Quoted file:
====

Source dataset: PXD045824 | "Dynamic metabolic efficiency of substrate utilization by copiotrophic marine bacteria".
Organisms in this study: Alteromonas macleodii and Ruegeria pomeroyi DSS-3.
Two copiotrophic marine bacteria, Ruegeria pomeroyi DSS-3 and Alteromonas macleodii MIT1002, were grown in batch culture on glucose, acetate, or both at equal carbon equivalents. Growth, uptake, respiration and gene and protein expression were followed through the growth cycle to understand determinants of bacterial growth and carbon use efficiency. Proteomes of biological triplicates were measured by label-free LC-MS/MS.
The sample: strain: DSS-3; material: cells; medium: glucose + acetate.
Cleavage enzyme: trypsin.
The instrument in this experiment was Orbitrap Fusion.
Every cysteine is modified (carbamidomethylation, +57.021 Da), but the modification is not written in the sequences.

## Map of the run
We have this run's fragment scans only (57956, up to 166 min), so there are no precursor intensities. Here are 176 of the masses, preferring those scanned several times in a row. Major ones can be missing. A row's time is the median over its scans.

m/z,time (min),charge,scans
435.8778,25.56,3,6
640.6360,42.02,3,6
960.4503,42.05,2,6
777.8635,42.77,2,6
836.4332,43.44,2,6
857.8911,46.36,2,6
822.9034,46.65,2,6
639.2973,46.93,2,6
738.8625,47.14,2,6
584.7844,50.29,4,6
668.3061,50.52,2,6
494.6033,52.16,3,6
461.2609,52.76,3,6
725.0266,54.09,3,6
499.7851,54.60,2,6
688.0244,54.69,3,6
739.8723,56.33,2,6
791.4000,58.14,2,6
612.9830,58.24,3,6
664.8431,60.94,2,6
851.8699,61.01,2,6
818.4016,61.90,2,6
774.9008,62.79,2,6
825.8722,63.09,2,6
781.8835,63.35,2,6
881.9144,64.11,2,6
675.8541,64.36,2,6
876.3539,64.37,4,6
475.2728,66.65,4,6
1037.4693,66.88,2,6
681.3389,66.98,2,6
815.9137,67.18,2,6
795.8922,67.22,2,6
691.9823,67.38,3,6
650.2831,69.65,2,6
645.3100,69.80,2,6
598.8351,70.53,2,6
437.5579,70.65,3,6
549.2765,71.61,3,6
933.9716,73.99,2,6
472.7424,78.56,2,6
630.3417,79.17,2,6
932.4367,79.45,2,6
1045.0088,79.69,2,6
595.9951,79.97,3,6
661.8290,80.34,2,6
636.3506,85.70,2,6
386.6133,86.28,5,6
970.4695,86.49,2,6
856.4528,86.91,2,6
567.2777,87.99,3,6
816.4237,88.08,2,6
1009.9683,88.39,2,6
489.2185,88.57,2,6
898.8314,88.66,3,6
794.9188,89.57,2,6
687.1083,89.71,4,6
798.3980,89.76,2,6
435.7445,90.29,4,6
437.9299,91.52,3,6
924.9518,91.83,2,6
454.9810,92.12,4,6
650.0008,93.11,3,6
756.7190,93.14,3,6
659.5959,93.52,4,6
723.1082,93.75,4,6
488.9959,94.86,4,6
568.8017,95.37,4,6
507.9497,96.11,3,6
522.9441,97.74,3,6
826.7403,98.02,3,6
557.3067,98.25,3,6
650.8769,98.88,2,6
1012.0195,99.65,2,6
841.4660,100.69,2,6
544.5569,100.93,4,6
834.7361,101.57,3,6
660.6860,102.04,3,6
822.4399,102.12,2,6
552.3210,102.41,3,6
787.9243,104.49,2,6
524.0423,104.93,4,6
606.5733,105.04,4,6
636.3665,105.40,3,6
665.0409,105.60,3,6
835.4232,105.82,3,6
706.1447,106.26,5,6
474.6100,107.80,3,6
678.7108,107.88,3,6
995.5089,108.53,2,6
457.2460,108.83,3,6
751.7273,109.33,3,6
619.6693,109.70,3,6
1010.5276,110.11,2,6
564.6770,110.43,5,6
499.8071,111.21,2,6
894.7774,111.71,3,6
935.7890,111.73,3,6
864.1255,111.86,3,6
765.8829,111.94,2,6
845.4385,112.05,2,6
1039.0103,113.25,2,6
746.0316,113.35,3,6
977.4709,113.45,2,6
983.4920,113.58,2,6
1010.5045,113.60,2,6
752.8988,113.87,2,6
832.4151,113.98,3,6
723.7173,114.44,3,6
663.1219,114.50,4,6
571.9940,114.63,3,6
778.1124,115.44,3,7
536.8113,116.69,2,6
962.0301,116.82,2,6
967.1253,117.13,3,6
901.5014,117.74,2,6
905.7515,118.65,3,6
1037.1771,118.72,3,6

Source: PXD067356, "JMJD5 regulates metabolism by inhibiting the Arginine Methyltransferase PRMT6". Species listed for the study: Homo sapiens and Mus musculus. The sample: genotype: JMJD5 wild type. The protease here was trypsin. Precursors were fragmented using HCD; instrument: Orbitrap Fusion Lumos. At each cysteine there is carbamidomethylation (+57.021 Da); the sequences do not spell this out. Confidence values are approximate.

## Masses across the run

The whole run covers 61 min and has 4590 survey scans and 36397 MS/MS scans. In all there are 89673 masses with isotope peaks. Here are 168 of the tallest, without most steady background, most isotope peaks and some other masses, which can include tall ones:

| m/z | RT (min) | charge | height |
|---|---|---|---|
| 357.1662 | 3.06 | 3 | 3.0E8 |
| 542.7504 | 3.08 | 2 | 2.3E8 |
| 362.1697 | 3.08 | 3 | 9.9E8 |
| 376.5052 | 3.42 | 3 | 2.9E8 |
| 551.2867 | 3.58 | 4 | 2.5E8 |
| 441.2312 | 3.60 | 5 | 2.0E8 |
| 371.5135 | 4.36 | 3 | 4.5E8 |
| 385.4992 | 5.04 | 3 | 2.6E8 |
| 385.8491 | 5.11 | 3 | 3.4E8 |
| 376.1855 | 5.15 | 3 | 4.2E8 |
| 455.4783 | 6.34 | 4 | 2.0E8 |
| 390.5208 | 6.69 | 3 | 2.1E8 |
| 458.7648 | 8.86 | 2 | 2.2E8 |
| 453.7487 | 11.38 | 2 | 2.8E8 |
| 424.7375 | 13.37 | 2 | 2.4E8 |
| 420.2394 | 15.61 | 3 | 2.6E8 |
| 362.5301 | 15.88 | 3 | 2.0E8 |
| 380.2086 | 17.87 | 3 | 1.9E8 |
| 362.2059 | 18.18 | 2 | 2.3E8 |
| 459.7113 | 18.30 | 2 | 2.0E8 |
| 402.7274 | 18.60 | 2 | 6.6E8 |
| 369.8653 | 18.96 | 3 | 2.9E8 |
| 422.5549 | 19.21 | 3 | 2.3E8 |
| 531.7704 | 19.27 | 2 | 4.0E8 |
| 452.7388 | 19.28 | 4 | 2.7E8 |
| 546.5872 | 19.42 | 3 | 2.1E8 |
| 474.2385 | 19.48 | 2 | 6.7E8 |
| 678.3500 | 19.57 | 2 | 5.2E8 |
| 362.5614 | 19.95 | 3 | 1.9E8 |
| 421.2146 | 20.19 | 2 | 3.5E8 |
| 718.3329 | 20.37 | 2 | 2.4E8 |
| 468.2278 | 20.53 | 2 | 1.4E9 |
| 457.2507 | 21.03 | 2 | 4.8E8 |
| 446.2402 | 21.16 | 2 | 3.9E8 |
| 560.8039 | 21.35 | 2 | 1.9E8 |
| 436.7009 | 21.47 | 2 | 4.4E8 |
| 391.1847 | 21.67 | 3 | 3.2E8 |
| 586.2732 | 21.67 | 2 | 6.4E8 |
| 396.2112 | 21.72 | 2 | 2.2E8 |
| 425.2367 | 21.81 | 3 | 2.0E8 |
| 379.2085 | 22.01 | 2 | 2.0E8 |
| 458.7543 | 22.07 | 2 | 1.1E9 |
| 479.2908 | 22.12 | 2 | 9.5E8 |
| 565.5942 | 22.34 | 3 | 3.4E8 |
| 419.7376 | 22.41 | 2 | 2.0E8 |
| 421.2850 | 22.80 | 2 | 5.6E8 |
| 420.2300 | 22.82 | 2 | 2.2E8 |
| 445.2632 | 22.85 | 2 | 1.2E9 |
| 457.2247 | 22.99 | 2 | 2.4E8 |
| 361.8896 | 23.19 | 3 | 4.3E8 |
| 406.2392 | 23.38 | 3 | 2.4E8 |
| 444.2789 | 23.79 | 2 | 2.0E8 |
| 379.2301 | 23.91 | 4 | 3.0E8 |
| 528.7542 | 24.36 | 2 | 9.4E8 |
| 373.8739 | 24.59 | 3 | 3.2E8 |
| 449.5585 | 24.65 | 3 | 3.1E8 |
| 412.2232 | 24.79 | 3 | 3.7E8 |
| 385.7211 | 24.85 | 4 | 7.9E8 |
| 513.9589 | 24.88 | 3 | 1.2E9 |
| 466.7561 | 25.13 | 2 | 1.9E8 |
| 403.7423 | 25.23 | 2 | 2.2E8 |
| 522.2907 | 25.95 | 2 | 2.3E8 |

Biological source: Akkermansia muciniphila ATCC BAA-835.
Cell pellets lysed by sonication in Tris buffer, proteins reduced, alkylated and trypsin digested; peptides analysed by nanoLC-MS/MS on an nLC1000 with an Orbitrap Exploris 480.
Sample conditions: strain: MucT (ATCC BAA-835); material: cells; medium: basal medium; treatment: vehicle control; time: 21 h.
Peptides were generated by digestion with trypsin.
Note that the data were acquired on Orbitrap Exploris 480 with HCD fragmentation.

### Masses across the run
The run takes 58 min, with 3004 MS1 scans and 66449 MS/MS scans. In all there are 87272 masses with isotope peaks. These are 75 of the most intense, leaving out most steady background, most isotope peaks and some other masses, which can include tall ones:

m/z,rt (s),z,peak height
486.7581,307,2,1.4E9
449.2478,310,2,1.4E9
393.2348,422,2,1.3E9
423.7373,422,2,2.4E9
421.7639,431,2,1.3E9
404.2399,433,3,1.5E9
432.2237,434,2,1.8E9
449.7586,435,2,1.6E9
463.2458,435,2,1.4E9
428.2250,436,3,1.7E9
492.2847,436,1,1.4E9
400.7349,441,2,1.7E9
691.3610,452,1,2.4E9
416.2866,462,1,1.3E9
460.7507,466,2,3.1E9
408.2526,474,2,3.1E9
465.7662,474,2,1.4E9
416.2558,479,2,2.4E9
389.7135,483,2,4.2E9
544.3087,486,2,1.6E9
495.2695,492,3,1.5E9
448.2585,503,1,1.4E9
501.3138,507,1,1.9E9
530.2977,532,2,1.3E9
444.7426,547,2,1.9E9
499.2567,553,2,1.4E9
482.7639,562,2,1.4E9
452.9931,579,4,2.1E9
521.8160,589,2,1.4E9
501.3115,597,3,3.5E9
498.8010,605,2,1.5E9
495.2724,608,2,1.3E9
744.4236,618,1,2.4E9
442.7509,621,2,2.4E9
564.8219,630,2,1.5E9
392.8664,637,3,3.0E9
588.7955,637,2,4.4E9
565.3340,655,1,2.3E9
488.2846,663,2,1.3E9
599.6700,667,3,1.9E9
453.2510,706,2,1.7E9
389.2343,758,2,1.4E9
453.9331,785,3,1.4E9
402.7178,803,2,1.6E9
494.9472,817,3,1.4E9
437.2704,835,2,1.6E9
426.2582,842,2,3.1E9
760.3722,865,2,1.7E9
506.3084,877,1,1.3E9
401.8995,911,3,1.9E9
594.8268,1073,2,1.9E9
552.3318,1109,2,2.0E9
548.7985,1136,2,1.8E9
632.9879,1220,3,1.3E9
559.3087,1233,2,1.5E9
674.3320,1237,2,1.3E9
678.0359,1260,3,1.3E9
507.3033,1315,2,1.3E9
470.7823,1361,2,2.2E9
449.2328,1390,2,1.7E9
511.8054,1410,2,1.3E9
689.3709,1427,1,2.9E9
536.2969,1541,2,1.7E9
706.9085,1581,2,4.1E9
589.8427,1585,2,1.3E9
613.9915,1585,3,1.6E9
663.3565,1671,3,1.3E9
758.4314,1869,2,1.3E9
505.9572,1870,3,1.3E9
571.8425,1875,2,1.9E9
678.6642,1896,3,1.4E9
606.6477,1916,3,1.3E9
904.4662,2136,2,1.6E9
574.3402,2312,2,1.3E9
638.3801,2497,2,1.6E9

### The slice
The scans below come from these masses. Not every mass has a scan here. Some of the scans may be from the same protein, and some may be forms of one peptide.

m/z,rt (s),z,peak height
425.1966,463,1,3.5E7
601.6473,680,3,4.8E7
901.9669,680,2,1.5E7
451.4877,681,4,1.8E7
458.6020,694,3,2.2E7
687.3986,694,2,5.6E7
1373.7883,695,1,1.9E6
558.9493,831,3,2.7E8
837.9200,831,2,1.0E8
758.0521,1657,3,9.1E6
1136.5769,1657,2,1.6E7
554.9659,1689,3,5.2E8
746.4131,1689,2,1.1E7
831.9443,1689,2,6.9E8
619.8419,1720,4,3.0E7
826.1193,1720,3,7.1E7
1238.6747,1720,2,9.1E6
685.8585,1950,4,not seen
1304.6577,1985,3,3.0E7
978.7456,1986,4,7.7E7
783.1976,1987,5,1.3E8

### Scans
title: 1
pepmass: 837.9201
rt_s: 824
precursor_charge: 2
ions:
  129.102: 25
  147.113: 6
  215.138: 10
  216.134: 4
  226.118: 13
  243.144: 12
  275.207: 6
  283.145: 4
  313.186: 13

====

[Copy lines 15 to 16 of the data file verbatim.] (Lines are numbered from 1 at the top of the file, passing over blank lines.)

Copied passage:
836.4332,43.44,2,6
857.8911,46.36,2,6